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October 31, 2013 | 12:00 a.m. CST
The brush forms neat, circular strokes as it smoothly melds the water and chalky color. Eric Norby’s left hand continues this motion until liquid and watercolor paint are inseparable, and the brush is drenched. Then, he carefully lifts his hand to paint the empty half of a white piece of paper. He has already drawn a free-hand grid on it, and six columns on the right side of the grid are filled with shades of grey. He methodically fills the top box of the seventh column.
Nebraska-born MU Master of Fine Arts student Eric Norby currently spends at least 20 hours per week in his studio at Bingham Commons and a total of 30 to 40 hours on MU’s campus working on his thesis project.
He is also organizing paintings for his upcoming show in the MSA/GPC Craft Studio, which is set to run from Nov. 4–22.
Where: MSA/GPC Craft Studio in Memorial Union
When: Nov. 4–22; Mon.–Thurs., 10 a.m. to 9 p.m.; Fri., 10 a.m. to 6 p.m.; Sat., noon to 6 p.m.; Sun., noon to 4 p.m.
“Centrifugal,” Norby’s first solo show, consists of images from movies that Norby enlarged in Photoshop and then transferred to a canvas with oil paint. Seven pieces will be in the show, but he has created at least 50.
Next year, Norby will have a thesis show with his friend and fellow MFA student, Charlie Thompson. Norby’s work for his thesis will be very similar to his “Centrifugal” show but will feature his watercolors.
He begins each painting by watching a movie in search of a specific kind of image: stills of airplanes heading toward the camera, creepy houses and other foreboding locations, moments when the scene is entirely covered in shades of one color. Each painting is part of one of the three groups: “Airplanes,” “Ominous Monoliths” or “Monochrome.”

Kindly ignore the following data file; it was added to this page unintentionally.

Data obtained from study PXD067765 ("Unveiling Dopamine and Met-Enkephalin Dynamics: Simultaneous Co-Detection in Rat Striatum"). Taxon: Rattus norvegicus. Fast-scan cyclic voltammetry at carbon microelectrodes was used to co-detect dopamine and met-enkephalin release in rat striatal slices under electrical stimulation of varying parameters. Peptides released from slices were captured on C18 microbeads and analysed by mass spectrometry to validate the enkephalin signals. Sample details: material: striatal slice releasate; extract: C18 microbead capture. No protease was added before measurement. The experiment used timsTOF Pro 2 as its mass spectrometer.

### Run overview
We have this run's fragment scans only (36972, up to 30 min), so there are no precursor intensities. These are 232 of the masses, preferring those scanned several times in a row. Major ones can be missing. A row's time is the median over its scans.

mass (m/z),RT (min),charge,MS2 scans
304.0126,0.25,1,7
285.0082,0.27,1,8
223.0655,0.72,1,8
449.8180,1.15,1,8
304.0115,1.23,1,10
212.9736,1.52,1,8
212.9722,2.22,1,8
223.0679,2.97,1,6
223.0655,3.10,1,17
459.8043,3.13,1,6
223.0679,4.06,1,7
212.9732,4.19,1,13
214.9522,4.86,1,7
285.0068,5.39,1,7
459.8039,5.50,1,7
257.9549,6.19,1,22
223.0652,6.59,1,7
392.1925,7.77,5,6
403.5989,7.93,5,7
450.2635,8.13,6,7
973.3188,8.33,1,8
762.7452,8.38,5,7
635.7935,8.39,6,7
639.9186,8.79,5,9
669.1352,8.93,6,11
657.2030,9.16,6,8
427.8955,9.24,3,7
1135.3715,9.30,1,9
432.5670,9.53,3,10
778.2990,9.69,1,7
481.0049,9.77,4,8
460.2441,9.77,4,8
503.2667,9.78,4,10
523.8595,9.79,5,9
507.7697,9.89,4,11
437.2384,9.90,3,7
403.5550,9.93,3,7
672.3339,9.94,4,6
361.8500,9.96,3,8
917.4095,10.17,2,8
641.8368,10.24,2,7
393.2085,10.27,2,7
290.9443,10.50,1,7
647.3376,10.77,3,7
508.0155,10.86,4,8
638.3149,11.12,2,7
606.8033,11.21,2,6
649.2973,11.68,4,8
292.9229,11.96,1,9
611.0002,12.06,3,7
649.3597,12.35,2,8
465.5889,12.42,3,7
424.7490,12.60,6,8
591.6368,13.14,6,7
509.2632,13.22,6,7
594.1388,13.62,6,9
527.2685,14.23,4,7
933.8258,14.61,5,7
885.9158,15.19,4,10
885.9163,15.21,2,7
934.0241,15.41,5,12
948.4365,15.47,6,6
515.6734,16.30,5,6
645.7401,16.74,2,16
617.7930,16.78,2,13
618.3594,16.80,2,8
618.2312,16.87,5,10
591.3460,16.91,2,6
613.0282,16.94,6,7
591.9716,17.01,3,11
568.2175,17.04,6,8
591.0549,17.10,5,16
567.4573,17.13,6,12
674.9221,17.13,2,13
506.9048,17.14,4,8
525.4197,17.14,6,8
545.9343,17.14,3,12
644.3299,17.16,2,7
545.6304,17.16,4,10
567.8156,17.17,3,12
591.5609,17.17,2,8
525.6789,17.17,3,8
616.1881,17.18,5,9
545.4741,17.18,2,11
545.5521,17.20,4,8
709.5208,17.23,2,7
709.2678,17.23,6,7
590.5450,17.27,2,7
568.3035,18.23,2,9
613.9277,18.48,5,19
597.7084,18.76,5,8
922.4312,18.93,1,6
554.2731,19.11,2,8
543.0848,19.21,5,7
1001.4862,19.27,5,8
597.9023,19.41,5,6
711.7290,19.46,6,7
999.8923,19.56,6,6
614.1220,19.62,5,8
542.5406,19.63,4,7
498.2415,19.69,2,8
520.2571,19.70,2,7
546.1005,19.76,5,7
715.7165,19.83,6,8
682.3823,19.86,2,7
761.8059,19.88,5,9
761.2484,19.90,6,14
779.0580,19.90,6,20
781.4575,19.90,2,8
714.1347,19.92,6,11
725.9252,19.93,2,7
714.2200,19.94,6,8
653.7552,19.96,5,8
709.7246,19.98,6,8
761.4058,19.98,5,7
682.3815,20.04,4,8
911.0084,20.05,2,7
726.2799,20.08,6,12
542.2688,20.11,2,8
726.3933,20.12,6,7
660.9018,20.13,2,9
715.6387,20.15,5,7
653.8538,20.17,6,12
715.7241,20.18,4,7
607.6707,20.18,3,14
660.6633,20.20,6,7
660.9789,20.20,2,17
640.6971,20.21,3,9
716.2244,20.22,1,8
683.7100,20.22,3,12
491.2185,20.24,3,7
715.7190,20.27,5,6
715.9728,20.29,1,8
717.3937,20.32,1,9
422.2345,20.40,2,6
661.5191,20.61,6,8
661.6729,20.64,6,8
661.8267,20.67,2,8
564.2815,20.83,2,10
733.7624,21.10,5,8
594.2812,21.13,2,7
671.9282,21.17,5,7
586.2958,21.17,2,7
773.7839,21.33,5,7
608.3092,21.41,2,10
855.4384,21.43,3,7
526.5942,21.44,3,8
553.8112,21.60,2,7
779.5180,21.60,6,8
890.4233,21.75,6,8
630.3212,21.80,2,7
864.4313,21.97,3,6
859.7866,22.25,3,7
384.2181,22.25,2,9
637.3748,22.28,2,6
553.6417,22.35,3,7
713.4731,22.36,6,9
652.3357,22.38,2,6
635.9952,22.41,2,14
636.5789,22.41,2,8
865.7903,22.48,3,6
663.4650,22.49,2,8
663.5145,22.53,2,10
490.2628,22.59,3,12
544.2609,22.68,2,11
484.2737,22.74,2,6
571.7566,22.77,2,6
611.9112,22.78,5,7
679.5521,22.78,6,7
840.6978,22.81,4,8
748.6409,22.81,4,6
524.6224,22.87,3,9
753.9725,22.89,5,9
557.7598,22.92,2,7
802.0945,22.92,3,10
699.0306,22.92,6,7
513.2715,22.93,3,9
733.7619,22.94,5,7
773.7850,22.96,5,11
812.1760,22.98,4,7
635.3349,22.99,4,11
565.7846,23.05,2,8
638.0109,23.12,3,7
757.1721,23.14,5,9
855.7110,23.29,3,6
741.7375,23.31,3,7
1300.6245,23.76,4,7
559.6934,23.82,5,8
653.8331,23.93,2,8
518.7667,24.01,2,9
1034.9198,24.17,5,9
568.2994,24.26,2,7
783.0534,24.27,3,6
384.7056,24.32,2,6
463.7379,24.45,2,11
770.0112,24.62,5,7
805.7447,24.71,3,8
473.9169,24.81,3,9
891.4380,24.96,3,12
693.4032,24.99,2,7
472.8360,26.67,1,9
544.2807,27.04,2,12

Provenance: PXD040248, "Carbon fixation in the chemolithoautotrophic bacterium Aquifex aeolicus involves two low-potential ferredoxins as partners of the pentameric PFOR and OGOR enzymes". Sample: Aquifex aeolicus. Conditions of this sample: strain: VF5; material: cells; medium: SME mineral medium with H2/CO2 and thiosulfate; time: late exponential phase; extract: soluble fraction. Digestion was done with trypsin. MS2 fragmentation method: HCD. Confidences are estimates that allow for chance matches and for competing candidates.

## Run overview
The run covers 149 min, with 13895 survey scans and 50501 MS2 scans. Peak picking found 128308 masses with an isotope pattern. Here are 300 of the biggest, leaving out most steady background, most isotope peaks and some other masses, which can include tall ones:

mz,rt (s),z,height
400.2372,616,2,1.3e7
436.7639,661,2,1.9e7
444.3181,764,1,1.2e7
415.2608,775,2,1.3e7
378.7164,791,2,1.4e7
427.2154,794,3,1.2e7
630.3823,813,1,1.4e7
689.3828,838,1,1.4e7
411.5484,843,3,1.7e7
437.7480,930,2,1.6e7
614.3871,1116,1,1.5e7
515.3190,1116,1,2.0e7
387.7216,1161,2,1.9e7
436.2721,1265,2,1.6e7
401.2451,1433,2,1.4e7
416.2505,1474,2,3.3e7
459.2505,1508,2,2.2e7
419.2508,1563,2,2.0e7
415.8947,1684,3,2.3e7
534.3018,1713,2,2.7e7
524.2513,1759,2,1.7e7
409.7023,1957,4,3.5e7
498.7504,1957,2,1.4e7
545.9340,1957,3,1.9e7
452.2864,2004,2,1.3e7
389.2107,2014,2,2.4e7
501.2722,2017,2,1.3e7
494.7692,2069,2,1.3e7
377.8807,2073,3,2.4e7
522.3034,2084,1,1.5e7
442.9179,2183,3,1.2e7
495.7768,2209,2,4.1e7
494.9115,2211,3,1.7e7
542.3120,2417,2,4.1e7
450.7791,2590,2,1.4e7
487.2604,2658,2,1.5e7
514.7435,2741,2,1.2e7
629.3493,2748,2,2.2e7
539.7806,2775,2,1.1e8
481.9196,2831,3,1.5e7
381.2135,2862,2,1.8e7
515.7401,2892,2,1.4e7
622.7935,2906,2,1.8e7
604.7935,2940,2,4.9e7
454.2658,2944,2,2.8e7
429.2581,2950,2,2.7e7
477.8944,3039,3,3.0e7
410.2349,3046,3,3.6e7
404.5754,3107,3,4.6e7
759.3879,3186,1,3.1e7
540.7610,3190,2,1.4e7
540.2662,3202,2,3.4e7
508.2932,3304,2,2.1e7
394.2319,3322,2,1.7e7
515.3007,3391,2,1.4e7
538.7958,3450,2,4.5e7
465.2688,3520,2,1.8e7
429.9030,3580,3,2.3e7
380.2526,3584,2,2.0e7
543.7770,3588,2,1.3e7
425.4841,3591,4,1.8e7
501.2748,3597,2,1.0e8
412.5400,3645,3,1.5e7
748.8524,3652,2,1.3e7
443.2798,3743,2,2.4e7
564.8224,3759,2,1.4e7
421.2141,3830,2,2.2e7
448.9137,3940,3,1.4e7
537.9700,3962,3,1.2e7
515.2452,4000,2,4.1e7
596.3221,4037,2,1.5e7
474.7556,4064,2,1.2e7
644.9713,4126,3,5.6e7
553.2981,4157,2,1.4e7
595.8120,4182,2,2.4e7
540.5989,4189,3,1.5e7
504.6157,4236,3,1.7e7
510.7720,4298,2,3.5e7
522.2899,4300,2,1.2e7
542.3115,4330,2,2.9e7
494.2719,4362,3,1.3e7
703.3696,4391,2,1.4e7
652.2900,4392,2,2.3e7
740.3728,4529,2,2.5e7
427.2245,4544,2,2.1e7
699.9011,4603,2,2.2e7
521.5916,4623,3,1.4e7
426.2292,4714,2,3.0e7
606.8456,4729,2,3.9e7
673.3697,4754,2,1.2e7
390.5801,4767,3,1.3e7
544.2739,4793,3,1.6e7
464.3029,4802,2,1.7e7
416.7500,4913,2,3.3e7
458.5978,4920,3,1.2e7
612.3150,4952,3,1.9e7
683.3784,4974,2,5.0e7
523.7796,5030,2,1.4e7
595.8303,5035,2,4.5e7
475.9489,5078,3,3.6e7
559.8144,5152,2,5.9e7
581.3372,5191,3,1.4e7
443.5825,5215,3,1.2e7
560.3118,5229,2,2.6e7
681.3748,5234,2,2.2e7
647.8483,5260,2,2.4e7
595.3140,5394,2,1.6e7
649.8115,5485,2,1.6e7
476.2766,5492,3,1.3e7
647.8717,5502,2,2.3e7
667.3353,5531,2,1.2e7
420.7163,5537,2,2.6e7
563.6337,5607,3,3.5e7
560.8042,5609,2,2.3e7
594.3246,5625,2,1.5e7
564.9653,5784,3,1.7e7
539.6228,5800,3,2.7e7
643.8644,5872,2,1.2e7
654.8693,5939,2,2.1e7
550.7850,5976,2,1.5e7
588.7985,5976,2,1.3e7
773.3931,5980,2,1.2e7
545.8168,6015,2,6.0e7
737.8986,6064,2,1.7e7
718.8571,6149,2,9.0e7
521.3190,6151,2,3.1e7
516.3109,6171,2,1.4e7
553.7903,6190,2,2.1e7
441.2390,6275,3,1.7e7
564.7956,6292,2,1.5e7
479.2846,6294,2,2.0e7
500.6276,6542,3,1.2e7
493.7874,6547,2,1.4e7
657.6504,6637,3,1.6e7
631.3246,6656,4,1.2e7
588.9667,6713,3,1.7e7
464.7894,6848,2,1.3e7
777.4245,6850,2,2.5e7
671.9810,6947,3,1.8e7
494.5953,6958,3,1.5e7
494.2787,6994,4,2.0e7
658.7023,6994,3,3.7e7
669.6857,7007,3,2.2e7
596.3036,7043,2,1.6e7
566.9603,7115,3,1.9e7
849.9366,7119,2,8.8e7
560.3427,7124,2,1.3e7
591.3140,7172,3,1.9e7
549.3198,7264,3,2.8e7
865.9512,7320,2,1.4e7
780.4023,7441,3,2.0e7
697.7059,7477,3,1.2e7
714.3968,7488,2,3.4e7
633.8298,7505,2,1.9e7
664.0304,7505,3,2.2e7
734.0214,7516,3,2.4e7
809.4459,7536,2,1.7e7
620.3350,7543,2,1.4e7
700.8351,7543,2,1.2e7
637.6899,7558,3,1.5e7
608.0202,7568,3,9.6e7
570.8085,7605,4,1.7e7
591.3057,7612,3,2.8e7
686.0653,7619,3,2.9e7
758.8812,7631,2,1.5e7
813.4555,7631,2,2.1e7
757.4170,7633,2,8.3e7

“Norby is a very processed painter,” says Matthew Ballou, Norby’s art professor and graduate committee member. “He’s not super romantic about his work until he’s got the finished product.”
After stumbling upon an appropriate image in a movie, Norby takes a screenshot and downloads it into Photoshop. Then, he zooms in on a certain section to the point of abstraction.
The pixelated image becomes a mass of squares of different shades, and Norby selects a piece of canvas that maintains the same proportions. He draws a grid onto it free-hand — no rulers. He mixes paint so it’s as close to the color of the original image as he can make it, and then he begins the week-long process of transferring paint to canvas. He’s left-handed, so he starts with the top right corner of the grid and works his way down to the bottom left.
Norby is attracted to images that we see every day. He says we are conditioned to think these images should mean something — whether it’s an airplane taking off, a darkly lit and run-down house or a picturesque landscape.
“I wanted to point out the visual similarities from one image to the next,” Norby says about the reason for his meticulous process. “The pixelization subtracts information so each image looks similar.”
After a trip to New York in January 2012, Norby began his lengthy journey with grid art. He visited the flagship museum for minimalist artists, Dia:Beacon in Beacon. He fell in love with the work of Robert Ryman, an American artist known for his abstract white paintings. “I was trying to figure out how I could take the ideas of the minimalists and make them contemporary,” Norby says. “People have worked with the grid before me. But as far as I know, no one has done pixelated video stills.” He believes grid work incorporates both minimalism and high modernism. Norby identifies with the contemporary neo-modernist movement, which emphasizes the process of creating a painting and the two-dimensional surface of the artwork.
The complex ideas behind Norby’s images might not be readily apparent, but the results are dynamic. The shades of neutral and vibrant colors spread out before the viewer on canvases as big as 80 inches by 36 inches — “door size,” as Norby says. He created each one with different angles in mind. He carefully considered the viewer looking close to the painting, from a distance or on a computer screen.
“If you spend time with Eric’s work, you can get to his meaning,” Thompson says. “And you don’t need a degree in art history to do so.”
Norby has no immediate artistic plans after he graduates in spring 2014 except to move beyond the grid. For now, Norby is focused on his upcoming show and thesis.